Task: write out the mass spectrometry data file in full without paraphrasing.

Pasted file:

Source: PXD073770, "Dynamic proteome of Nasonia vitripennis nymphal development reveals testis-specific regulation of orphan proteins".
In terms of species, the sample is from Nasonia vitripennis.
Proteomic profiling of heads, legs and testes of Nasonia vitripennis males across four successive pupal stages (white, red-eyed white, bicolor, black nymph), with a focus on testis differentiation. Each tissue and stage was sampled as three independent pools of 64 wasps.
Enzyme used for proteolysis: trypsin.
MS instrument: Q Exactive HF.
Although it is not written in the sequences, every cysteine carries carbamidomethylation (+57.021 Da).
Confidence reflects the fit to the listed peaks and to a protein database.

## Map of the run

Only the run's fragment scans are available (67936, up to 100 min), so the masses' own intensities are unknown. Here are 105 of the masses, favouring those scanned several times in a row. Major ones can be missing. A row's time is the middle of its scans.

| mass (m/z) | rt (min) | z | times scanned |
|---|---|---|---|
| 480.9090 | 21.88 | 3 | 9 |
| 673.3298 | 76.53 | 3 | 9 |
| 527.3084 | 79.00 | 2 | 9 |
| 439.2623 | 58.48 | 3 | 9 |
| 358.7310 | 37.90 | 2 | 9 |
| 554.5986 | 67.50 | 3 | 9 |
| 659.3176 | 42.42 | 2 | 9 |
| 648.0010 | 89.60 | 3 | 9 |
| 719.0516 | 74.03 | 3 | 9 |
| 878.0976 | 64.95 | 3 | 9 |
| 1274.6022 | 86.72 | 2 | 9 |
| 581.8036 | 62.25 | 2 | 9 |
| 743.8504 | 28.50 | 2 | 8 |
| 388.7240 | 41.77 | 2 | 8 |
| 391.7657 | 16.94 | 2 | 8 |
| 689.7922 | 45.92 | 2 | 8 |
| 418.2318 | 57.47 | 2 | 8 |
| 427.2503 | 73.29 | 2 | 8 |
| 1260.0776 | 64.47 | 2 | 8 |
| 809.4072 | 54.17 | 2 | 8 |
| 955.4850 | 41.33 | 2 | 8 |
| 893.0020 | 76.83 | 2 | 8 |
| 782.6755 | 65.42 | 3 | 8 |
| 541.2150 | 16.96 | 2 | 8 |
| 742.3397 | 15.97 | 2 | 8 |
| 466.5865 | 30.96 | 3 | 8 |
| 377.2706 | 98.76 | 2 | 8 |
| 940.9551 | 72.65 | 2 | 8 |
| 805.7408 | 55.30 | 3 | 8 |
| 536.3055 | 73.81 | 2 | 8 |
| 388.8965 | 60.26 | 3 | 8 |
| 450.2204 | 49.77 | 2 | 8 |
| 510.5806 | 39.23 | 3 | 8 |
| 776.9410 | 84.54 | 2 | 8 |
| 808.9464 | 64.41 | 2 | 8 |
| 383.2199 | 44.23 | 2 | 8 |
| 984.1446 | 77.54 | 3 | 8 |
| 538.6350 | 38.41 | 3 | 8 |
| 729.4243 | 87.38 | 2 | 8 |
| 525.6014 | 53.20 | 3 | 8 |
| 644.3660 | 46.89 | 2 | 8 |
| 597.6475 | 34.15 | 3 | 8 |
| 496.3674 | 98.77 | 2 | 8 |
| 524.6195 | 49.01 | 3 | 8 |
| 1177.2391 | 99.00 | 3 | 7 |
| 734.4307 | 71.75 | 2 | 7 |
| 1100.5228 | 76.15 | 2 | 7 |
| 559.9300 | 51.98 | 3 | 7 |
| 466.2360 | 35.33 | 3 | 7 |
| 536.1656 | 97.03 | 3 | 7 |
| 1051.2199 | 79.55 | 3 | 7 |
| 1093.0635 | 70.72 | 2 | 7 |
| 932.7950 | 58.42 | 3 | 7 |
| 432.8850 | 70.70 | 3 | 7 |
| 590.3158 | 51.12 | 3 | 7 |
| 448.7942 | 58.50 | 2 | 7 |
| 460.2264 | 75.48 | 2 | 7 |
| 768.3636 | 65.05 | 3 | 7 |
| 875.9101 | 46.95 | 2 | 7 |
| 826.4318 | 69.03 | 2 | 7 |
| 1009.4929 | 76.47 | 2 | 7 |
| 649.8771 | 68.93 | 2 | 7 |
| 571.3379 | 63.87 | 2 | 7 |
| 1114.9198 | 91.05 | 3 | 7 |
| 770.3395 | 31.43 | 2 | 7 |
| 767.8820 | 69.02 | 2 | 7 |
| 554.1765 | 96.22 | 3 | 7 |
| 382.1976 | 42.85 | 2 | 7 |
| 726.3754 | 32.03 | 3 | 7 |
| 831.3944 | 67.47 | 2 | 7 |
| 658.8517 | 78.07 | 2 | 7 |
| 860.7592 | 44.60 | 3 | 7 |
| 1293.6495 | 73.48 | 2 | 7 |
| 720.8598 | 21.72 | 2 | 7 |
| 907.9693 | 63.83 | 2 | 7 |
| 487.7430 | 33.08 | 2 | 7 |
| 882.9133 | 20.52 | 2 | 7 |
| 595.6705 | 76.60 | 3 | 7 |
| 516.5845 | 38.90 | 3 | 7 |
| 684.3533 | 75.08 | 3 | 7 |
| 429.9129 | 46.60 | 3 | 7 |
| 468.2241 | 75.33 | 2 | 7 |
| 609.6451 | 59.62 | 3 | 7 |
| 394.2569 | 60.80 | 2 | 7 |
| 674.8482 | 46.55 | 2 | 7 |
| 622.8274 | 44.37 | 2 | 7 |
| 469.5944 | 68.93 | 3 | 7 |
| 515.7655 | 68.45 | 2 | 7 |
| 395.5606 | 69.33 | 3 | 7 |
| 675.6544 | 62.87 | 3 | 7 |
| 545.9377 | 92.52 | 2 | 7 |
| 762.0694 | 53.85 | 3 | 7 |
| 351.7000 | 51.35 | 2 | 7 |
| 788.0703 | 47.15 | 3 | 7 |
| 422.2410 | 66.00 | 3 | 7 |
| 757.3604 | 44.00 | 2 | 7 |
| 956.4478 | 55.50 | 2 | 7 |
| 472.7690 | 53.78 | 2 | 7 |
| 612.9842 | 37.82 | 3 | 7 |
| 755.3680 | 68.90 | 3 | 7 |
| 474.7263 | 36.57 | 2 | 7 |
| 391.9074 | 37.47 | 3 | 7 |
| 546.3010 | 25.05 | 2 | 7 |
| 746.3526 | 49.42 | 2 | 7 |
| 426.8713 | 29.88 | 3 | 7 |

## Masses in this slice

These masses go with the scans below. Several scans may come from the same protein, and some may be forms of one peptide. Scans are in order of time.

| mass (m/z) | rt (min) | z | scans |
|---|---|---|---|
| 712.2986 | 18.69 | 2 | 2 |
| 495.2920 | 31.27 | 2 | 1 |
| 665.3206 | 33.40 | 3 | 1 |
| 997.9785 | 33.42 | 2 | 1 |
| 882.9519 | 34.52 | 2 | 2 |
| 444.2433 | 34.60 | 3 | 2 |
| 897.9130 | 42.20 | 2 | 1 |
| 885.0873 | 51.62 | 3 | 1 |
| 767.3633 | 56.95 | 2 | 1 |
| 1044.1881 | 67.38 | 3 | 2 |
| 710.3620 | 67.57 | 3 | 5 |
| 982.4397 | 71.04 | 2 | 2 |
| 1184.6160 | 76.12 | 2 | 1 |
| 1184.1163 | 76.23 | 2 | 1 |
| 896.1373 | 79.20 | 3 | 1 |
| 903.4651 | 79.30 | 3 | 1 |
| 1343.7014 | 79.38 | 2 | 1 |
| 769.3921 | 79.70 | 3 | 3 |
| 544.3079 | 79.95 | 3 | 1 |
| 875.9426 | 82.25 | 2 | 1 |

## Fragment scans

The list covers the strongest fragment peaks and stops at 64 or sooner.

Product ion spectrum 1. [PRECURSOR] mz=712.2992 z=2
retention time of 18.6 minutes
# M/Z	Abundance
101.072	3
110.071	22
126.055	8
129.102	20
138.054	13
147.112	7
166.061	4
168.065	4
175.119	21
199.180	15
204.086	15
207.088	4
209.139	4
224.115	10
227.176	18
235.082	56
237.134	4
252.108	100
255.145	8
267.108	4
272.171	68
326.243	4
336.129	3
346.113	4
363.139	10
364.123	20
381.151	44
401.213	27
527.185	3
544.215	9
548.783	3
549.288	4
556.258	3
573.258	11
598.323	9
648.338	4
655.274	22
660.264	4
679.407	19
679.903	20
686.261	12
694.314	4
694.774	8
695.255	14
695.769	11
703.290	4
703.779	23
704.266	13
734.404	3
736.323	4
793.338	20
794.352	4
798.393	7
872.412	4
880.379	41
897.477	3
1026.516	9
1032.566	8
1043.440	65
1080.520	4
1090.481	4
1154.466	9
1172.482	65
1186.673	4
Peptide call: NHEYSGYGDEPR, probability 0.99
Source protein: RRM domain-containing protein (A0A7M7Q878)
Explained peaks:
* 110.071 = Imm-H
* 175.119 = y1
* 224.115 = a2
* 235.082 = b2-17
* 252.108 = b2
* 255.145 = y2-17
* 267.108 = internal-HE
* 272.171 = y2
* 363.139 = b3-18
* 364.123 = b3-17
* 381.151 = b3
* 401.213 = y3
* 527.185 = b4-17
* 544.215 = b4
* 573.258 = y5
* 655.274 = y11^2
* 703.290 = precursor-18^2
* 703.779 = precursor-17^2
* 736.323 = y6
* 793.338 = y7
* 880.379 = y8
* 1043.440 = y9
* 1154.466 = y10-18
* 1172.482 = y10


Source: PXD073770, "Dynamic proteome of Nasonia vitripennis nymphal development reveals testis-specific regulation of orphan proteins".
In terms of species, the sample is from Nasonia vitripennis.
Proteomic profiling of heads, legs and testes of Nasonia vitripennis males across four successive pupal stages (white, red-eyed white, bicolor, black nymph), with a focus on testis differentiation. Each tissue and stage was sampled as three independent pools of 64 wasps.
Enzyme used for proteolysis: trypsin.
MS instrument: Q Exactive HF.
Although it is not written in the sequences, every cysteine carries carbamidomethylation (+57.021 Da).
Confidence reflects the fit to the listed peaks and to a protein database.

## Map of the run

Only the run's fragment scans are available (67936, up to 100 min), so the masses' own intensities are unknown. Here are 105 of the masses, favouring those scanned several times in a row. Major ones can be missing. A row's time is the middle of its scans.

| mass (m/z) | rt (min) | z | times scanned |
|---|---|---|---|
| 480.9090 | 21.88 | 3 | 9 |
| 673.3298 | 76.53 | 3 | 9 |
| 527.3084 | 79.00 | 2 | 9 |
| 439.2623 | 58.48 | 3 | 9 |
| 358.7310 | 37.90 | 2 | 9 |
| 554.5986 | 67.50 | 3 | 9 |
| 659.3176 | 42.42 | 2 | 9 |
| 648.0010 | 89.60 | 3 | 9 |
| 719.0516 | 74.03 | 3 | 9 |
| 878.0976 | 64.95 | 3 | 9 |
| 1274.6022 | 86.72 | 2 | 9 |
| 581.8036 | 62.25 | 2 | 9 |
| 743.8504 | 28.50 | 2 | 8 |
| 388.7240 | 41.77 | 2 | 8 |
| 391.7657 | 16.94 | 2 | 8 |
| 689.7922 | 45.92 | 2 | 8 |
| 418.2318 | 57.47 | 2 | 8 |
| 427.2503 | 73.29 | 2 | 8 |
| 1260.0776 | 64.47 | 2 | 8 |
| 809.4072 | 54.17 | 2 | 8 |
| 955.4850 | 41.33 | 2 | 8 |
| 893.0020 | 76.83 | 2 | 8 |
| 782.6755 | 65.42 | 3 | 8 |
| 541.2150 | 16.96 | 2 | 8 |
| 742.3397 | 15.97 | 2 | 8 |
| 466.5865 | 30.96 | 3 | 8 |
| 377.2706 | 98.76 | 2 | 8 |
| 940.9551 | 72.65 | 2 | 8 |
| 805.7408 | 55.30 | 3 | 8 |
| 536.3055 | 73.81 | 2 | 8 |
| 388.8965 | 60.26 | 3 | 8 |
| 450.2204 | 49.77 | 2 | 8 |
| 510.5806 | 39.23 | 3 | 8 |
| 776.9410 | 84.54 | 2 | 8 |
| 808.9464 | 64.41 | 2 | 8 |
| 383.2199 | 44.23 | 2 | 8 |
| 984.1446 | 77.54 | 3 | 8 |
| 538.6350 | 38.41 | 3 | 8 |
| 729.4243 | 87.38 | 2 | 8 |
| 525.6014 | 53.20 | 3 | 8 |
| 644.3660 | 46.89 | 2 | 8 |
| 597.6475 | 34.15 | 3 | 8 |
| 496.3674 | 98.77 | 2 | 8 |
| 524.6195 | 49.01 | 3 | 8 |
| 1177.2391 | 99.00 | 3 | 7 |
| 734.4307 | 71.75 | 2 | 7 |
| 1100.5228 | 76.15 | 2 | 7 |
| 559.9300 | 51.98 | 3 | 7 |
| 466.2360 | 35.33 | 3 | 7 |
| 536.1656 | 97.03 | 3 | 7 |
| 1051.2199 | 79.55 | 3 | 7 |
| 1093.0635 | 70.72 | 2 | 7 |
| 932.7950 | 58.42 | 3 | 7 |
| 432.8850 | 70.70 | 3 | 7 |
| 590.3158 | 51.12 | 3 | 7 |
| 448.7942 | 58.50 | 2 | 7 |
| 460.2264 | 75.48 | 2 | 7 |
| 768.3636 | 65.05 | 3 | 7 |
| 875.9101 | 46.95 | 2 | 7 |
| 826.4318 | 69.03 | 2 | 7 |
| 1009.4929 | 76.47 | 2 | 7 |
| 649.8771 | 68.93 | 2 | 7 |
| 571.3379 | 63.87 | 2 | 7 |
| 1114.9198 | 91.05 | 3 | 7 |
| 770.3395 | 31.43 | 2 | 7 |
| 767.8820 | 69.02 | 2 | 7 |
| 554.1765 | 96.22 | 3 | 7 |
| 382.1976 | 42.85 | 2 | 7 |
| 726.3754 | 32.03 | 3 | 7 |
| 831.3944 | 67.47 | 2 | 7 |
| 658.8517 | 78.07 | 2 | 7 |
| 860.7592 | 44.60 | 3 | 7 |
| 1293.6495 | 73.48 | 2 | 7 |
| 720.8598 | 21.72 | 2 | 7 |
| 907.9693 | 63.83 | 2 | 7 |
| 487.7430 | 33.08 | 2 | 7 |
| 882.9133 | 20.52 | 2 | 7 |
| 595.6705 | 76.60 | 3 | 7 |
| 516.5845 | 38.90 | 3 | 7 |
| 684.3533 | 75.08 | 3 | 7 |
| 429.9129 | 46.60 | 3 | 7 |
| 468.2241 | 75.33 | 2 | 7 |
| 609.6451 | 59.62 | 3 | 7 |
| 394.2569 | 60.80 | 2 | 7 |
| 674.8482 | 46.55 | 2 | 7 |
| 622.8274 | 44.37 | 2 | 7 |
| 469.5944 | 68.93 | 3 | 7 |
| 515.7655 | 68.45 | 2 | 7 |
| 395.5606 | 69.33 | 3 | 7 |
| 675.6544 | 62.87 | 3 | 7 |
| 545.9377 | 92.52 | 2 | 7 |
| 762.0694 | 53.85 | 3 | 7 |
| 351.7000 | 51.35 | 2 | 7 |
| 788.0703 | 47.15 | 3 | 7 |
| 422.2410 | 66.00 | 3 | 7 |
| 757.3604 | 44.00 | 2 | 7 |
| 956.4478 | 55.50 | 2 | 7 |
| 472.7690 | 53.78 | 2 | 7 |
| 612.9842 | 37.82 | 3 | 7 |
| 755.3680 | 68.90 | 3 | 7 |
| 474.7263 | 36.57 | 2 | 7 |
| 391.9074 | 37.47 | 3 | 7 |
| 546.3010 | 25.05 | 2 | 7 |
| 746.3526 | 49.42 | 2 | 7 |
| 426.8713 | 29.88 | 3 | 7 |

## Masses in this slice

These masses go with the scans below. Several scans may come from the same protein, and some may be forms of one peptide. Scans are in order of time.

| mass (m/z) | rt (min) | z | scans |
|---|---|---|---|
| 712.2986 | 18.69 | 2 | 2 |
| 495.2920 | 31.27 | 2 | 1 |
| 665.3206 | 33.40 | 3 | 1 |
| 997.9785 | 33.42 | 2 | 1 |
| 882.9519 | 34.52 | 2 | 2 |
| 444.2433 | 34.60 | 3 | 2 |
| 897.9130 | 42.20 | 2 | 1 |
| 885.0873 | 51.62 | 3 | 1 |
| 767.3633 | 56.95 | 2 | 1 |
| 1044.1881 | 67.38 | 3 | 2 |
| 710.3620 | 67.57 | 3 | 5 |
| 982.4397 | 71.04 | 2 | 2 |
| 1184.6160 | 76.12 | 2 | 1 |
| 1184.1163 | 76.23 | 2 | 1 |
| 896.1373 | 79.20 | 3 | 1 |
| 903.4651 | 79.30 | 3 | 1 |
| 1343.7014 | 79.38 | 2 | 1 |
| 769.3921 | 79.70 | 3 | 3 |
| 544.3079 | 79.95 | 3 | 1 |
| 875.9426 | 82.25 | 2 | 1 |

## Fragment scans

The list covers the strongest fragment peaks and stops at 64 or sooner.

Product ion spectrum 1. [PRECURSOR] mz=712.2992 z=2
retention time of 18.6 minutes
# M/Z	Abundance
101.072	3
110.071	22
126.055	8
129.102	20
138.054	13
147.112	7
166.061	4
168.065	4
175.119	21
199.180	15
204.086	15
207.088	4
209.139	4
224.115	10
227.176	18
235.082	56
237.134	4
252.108	100
255.145	8
267.108	4
272.171	68
326.243	4
336.129	3
346.113	4
363.139	10
364.123	20
381.151	44
401.213	27
527.185	3
544.215	9
548.783	3
549.288	4
556.258	3
573.258	11
598.323	9
648.338	4
655.274	22
660.264	4
679.407	19
679.903	20
686.261	12
694.314	4
694.774	8
695.255	14
695.769	11
703.290	4
703.779	23
704.266	13
734.404	3
736.323	4
793.338	20
794.352	4
798.393	7
872.412	4
880.379	41
897.477	3
1026.516	9
1032.566	8
1043.440	65
1080.520	4
1090.481	4
1154.466	9
1172.482	65
1186.673	4
Peptide call: NHEYSGYGDEPR, probability 0.99
Source protein: RRM domain-containing protein (A0A7M7Q878)
Explained peaks:
* 110.071 = Imm-H
* 175.119 = y1
* 224.115 = a2
* 235.082 = b2-17
* 252.108 = b2
* 255.145 = y2-17
* 267.108 = internal-HE
* 272.171 = y2
* 363.139 = b3-18
* 364.123 = b3-17
* 381.151 = b3
* 401.213 = y3
* 527.185 = b4-17
* 544.215 = b4
* 573.258 = y5
* 655.274 = y11^2
* 703.290 = precursor-18^2
* 703.779 = precursor-17^2
* 736.323 = y6
* 793.338 = y7
* 880.379 = y8
* 1043.440 = y9
* 1154.466 = y10-18
* 1172.482 = y10